John Parker (left), his wife Leslie, daughters Melissa and Jessica, and son-in-law Dylan Nugent gather near “Other Man Lake” in Quetico Provincial Park.
Sadness spread across the District’s Brooksville Headquarters as coworkers learned about John Parker’s death in a car accident in May.
“When you spend more than 20 years working with someone on projects that define your life, and when you share in a common goal, you have a bond, even if you didn’t hang out after work,” said Bruce Wirth, a District deputy executive director.
Before Parker began working at the District, he and his wife Leslie were teachers in the Hillsborough County school system. The two met and married at the University of Arkansas and moved to Tampa after graduation. During their summer breaks, they took extended canoe trips in northwest Ontario, Canada.
Parker left teaching when the couple started a family, and he was hired as a hydrologist at the District in September 1985. He was promoted several times, eventually becoming the District’s water use permitting manager.
David Sauskojus, District senior environmental scientist, remembers how Parker greeted everyone with a smile and how he enjoyed his work, especially when it involved real science.
“When we worked together on water use permits, he would show me data, graphs and charts that he had created or found to help us in our decisions,” said Sauskojus. “He was careful to draw conclusions based on the data instead of finding data to support his preconceptions.”
Parker earned his master’s degree in geology from the University of South Florida while working at the District. Leslie Parker says that while completing his thesis was a long and arduous task, he never tired of it because he loved the science.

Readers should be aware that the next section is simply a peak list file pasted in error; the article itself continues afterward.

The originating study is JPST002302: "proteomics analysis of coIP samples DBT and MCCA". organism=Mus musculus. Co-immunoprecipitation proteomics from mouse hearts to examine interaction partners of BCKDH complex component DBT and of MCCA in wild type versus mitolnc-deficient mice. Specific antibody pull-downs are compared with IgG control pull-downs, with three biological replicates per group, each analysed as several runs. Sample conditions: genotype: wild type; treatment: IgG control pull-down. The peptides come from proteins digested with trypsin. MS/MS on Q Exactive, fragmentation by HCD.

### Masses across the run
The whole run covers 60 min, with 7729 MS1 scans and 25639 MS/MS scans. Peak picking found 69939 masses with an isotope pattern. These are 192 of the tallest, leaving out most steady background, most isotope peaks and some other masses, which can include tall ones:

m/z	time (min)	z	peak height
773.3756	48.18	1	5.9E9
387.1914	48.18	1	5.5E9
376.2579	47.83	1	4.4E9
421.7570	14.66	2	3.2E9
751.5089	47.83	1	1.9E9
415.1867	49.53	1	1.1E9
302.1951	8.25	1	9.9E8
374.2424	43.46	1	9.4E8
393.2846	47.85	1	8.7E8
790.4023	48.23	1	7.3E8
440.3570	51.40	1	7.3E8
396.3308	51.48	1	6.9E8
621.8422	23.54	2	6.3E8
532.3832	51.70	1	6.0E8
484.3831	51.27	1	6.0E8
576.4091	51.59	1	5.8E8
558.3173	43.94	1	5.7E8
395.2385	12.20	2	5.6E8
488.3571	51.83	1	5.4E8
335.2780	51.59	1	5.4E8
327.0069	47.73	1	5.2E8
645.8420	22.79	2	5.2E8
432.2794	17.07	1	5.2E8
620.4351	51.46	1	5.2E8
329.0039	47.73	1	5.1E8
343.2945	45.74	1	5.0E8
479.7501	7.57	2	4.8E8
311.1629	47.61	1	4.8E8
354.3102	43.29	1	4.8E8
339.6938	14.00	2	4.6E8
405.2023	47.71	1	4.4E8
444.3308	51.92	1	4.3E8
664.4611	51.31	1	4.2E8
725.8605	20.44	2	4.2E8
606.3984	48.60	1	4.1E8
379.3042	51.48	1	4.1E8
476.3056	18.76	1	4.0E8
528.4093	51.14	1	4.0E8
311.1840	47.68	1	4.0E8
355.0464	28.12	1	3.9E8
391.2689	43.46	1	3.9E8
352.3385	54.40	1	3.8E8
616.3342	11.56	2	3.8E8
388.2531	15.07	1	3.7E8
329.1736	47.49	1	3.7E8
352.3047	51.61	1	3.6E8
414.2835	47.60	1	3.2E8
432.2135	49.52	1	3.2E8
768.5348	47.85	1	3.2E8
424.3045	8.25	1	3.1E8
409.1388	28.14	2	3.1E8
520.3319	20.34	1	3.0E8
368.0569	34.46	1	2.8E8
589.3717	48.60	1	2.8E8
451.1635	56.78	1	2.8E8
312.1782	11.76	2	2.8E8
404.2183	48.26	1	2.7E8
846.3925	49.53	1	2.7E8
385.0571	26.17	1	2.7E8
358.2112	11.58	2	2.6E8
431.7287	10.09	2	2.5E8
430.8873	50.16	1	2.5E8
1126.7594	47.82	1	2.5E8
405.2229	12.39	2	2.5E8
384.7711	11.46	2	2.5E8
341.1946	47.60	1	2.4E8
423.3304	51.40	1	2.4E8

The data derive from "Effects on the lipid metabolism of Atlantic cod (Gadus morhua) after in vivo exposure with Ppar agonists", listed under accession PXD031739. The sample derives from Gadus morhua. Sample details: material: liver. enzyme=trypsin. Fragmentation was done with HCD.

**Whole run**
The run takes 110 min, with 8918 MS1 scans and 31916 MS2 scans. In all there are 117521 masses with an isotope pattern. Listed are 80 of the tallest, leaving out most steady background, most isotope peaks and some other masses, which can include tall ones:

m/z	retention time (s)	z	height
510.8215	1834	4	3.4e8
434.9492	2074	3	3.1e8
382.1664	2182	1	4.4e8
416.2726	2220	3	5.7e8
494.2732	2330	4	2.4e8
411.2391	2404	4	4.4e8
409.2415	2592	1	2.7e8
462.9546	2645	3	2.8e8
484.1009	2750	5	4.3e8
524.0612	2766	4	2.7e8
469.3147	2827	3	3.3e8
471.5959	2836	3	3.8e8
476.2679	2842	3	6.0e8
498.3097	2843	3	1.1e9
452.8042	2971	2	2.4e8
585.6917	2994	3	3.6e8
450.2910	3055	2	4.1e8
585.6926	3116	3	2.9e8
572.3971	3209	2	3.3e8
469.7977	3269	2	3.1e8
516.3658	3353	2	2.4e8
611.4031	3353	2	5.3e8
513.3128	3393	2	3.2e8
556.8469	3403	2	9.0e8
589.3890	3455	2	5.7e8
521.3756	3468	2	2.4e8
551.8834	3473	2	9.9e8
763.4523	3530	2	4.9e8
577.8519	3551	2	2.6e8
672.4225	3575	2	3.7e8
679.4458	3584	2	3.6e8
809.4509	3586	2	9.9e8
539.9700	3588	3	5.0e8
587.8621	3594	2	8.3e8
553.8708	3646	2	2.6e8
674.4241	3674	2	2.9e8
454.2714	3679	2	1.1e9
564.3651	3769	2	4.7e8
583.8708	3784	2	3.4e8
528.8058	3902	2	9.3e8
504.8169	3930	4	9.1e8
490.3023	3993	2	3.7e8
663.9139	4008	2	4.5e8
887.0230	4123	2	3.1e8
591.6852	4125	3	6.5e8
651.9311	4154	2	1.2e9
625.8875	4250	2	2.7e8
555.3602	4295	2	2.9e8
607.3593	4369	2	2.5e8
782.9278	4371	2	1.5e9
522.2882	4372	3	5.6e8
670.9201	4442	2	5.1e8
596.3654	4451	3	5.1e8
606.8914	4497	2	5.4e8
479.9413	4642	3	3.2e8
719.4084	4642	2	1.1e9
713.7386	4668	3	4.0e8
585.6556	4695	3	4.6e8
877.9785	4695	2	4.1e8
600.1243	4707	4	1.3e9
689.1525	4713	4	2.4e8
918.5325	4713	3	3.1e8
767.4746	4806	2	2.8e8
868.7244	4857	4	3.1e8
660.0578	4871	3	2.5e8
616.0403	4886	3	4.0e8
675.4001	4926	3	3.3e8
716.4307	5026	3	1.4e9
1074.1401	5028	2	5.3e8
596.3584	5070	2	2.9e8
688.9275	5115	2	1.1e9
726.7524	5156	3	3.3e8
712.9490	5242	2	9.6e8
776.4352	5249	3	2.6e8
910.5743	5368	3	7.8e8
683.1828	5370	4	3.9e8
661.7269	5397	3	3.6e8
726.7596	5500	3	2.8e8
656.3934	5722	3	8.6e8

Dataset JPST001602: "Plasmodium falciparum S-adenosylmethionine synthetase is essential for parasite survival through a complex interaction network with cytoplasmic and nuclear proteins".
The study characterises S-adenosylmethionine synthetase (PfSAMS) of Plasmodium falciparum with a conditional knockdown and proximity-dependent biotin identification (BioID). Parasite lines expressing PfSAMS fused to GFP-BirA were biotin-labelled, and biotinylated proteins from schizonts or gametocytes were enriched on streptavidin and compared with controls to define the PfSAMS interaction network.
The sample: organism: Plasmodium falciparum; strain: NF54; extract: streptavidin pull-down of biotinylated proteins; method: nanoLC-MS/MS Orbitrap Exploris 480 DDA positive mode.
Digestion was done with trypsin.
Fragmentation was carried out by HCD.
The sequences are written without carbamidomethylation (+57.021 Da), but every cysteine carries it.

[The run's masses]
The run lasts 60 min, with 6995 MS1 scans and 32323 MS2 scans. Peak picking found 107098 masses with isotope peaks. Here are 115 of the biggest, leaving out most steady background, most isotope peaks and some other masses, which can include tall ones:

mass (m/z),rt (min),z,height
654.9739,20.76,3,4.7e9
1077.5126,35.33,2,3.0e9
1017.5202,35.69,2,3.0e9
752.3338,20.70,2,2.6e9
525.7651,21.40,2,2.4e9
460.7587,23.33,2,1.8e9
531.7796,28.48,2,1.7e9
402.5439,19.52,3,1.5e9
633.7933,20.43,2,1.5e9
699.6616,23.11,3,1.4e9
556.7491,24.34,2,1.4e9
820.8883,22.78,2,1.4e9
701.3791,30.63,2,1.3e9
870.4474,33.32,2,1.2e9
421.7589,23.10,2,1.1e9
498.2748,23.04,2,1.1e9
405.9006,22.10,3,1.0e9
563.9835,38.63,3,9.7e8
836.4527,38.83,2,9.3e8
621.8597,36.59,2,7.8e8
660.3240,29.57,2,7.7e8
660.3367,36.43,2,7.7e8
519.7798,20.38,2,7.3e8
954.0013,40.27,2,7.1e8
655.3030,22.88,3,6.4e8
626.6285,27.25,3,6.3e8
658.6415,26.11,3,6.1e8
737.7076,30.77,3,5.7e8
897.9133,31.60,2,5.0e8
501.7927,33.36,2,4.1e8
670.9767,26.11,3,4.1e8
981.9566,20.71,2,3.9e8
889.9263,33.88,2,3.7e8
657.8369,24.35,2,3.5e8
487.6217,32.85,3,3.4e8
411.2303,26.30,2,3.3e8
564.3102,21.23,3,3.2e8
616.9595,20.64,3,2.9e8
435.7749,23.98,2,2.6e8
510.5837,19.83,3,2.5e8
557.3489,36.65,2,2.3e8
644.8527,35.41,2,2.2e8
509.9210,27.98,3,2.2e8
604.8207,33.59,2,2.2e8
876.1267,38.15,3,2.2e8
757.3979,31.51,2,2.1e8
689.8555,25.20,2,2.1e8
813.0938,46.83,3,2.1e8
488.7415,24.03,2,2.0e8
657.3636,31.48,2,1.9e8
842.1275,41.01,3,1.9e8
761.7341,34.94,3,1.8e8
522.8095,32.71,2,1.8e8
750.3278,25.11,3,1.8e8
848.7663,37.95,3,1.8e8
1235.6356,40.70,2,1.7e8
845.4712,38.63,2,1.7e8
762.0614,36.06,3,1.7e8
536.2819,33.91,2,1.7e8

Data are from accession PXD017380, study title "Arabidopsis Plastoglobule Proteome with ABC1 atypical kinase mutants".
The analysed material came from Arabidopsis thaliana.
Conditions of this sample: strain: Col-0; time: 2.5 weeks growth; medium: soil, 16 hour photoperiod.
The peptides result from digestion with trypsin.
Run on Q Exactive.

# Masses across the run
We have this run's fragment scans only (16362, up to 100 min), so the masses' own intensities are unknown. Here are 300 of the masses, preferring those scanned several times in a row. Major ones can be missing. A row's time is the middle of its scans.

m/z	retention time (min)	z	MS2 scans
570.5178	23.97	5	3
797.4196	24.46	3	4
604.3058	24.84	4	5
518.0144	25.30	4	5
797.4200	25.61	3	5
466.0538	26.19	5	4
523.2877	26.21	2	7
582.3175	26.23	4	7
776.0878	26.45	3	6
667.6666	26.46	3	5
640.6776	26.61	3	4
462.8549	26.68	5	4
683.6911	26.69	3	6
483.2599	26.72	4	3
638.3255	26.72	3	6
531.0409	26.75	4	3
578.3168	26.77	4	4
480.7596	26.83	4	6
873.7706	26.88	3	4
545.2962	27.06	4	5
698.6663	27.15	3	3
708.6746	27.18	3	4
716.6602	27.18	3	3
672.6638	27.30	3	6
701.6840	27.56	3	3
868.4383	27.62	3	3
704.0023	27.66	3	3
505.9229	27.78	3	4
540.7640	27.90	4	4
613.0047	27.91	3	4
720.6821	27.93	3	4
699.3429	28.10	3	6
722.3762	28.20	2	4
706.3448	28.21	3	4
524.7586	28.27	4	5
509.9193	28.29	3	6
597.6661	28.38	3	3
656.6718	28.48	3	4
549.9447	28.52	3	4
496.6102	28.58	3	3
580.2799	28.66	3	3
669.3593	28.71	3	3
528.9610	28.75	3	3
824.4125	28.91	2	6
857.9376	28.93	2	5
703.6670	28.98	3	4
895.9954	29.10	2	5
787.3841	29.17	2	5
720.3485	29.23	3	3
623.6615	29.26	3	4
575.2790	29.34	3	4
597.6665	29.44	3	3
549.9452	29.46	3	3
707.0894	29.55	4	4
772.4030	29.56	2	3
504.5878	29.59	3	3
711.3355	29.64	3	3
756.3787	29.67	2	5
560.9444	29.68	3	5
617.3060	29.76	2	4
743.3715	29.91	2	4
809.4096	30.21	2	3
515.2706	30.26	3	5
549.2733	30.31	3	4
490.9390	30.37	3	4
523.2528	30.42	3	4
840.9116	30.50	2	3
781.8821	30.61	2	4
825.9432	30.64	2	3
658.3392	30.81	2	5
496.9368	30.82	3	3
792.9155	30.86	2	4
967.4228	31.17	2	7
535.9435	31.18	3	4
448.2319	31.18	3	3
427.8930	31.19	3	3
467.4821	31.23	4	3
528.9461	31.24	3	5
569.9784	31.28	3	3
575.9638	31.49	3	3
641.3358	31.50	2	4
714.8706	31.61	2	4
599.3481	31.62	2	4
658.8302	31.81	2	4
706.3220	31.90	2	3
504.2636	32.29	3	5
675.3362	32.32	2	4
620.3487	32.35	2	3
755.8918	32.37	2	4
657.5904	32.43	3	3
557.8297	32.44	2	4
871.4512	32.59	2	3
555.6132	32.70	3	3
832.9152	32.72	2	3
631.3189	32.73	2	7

When the couple’s children were old enough, the Parkers shared their love of the Canadian wilderness with them, returning to Quetico Provincial Park in northwestern Ontario to camp and canoe. The family calls the park “the closest place to heaven on earth.”
“Anyone who knew John knew those summer adventures with his family and his steady faith spurred him on to be a public servant and a guardian of the water resources,” said Leslie Parker.
Faith was also very important in Parker’s life. He was known for being a man of great faith who served as an elder at Faith Evangelical Presbyterian Church in Brooksville.
Beth Putnam, District communications manager, knew Parker for more than 20 years.
“He’s always been an exemplary role model for the youth at our church, teaching Sunday school, serving on the youth leadership team and chaperoning youth mission trips,” said Putnam. “John truly walked the walk, showing the youth what it meant to be devoted to his family and to the Lord.”
Parker’s managers say they will miss his dedication at work.
“He truly believed in the District’s mission to protect water resources,” said Bobby Lue, regulation director.
Perhaps Heidi McCree, Governing Board member and Hillsborough River Basin Board chair ex officio, summed it up best when she spoke about Parker at a recent Basin Board meeting.
“John’s passing is a great loss to the District and to the community at large.”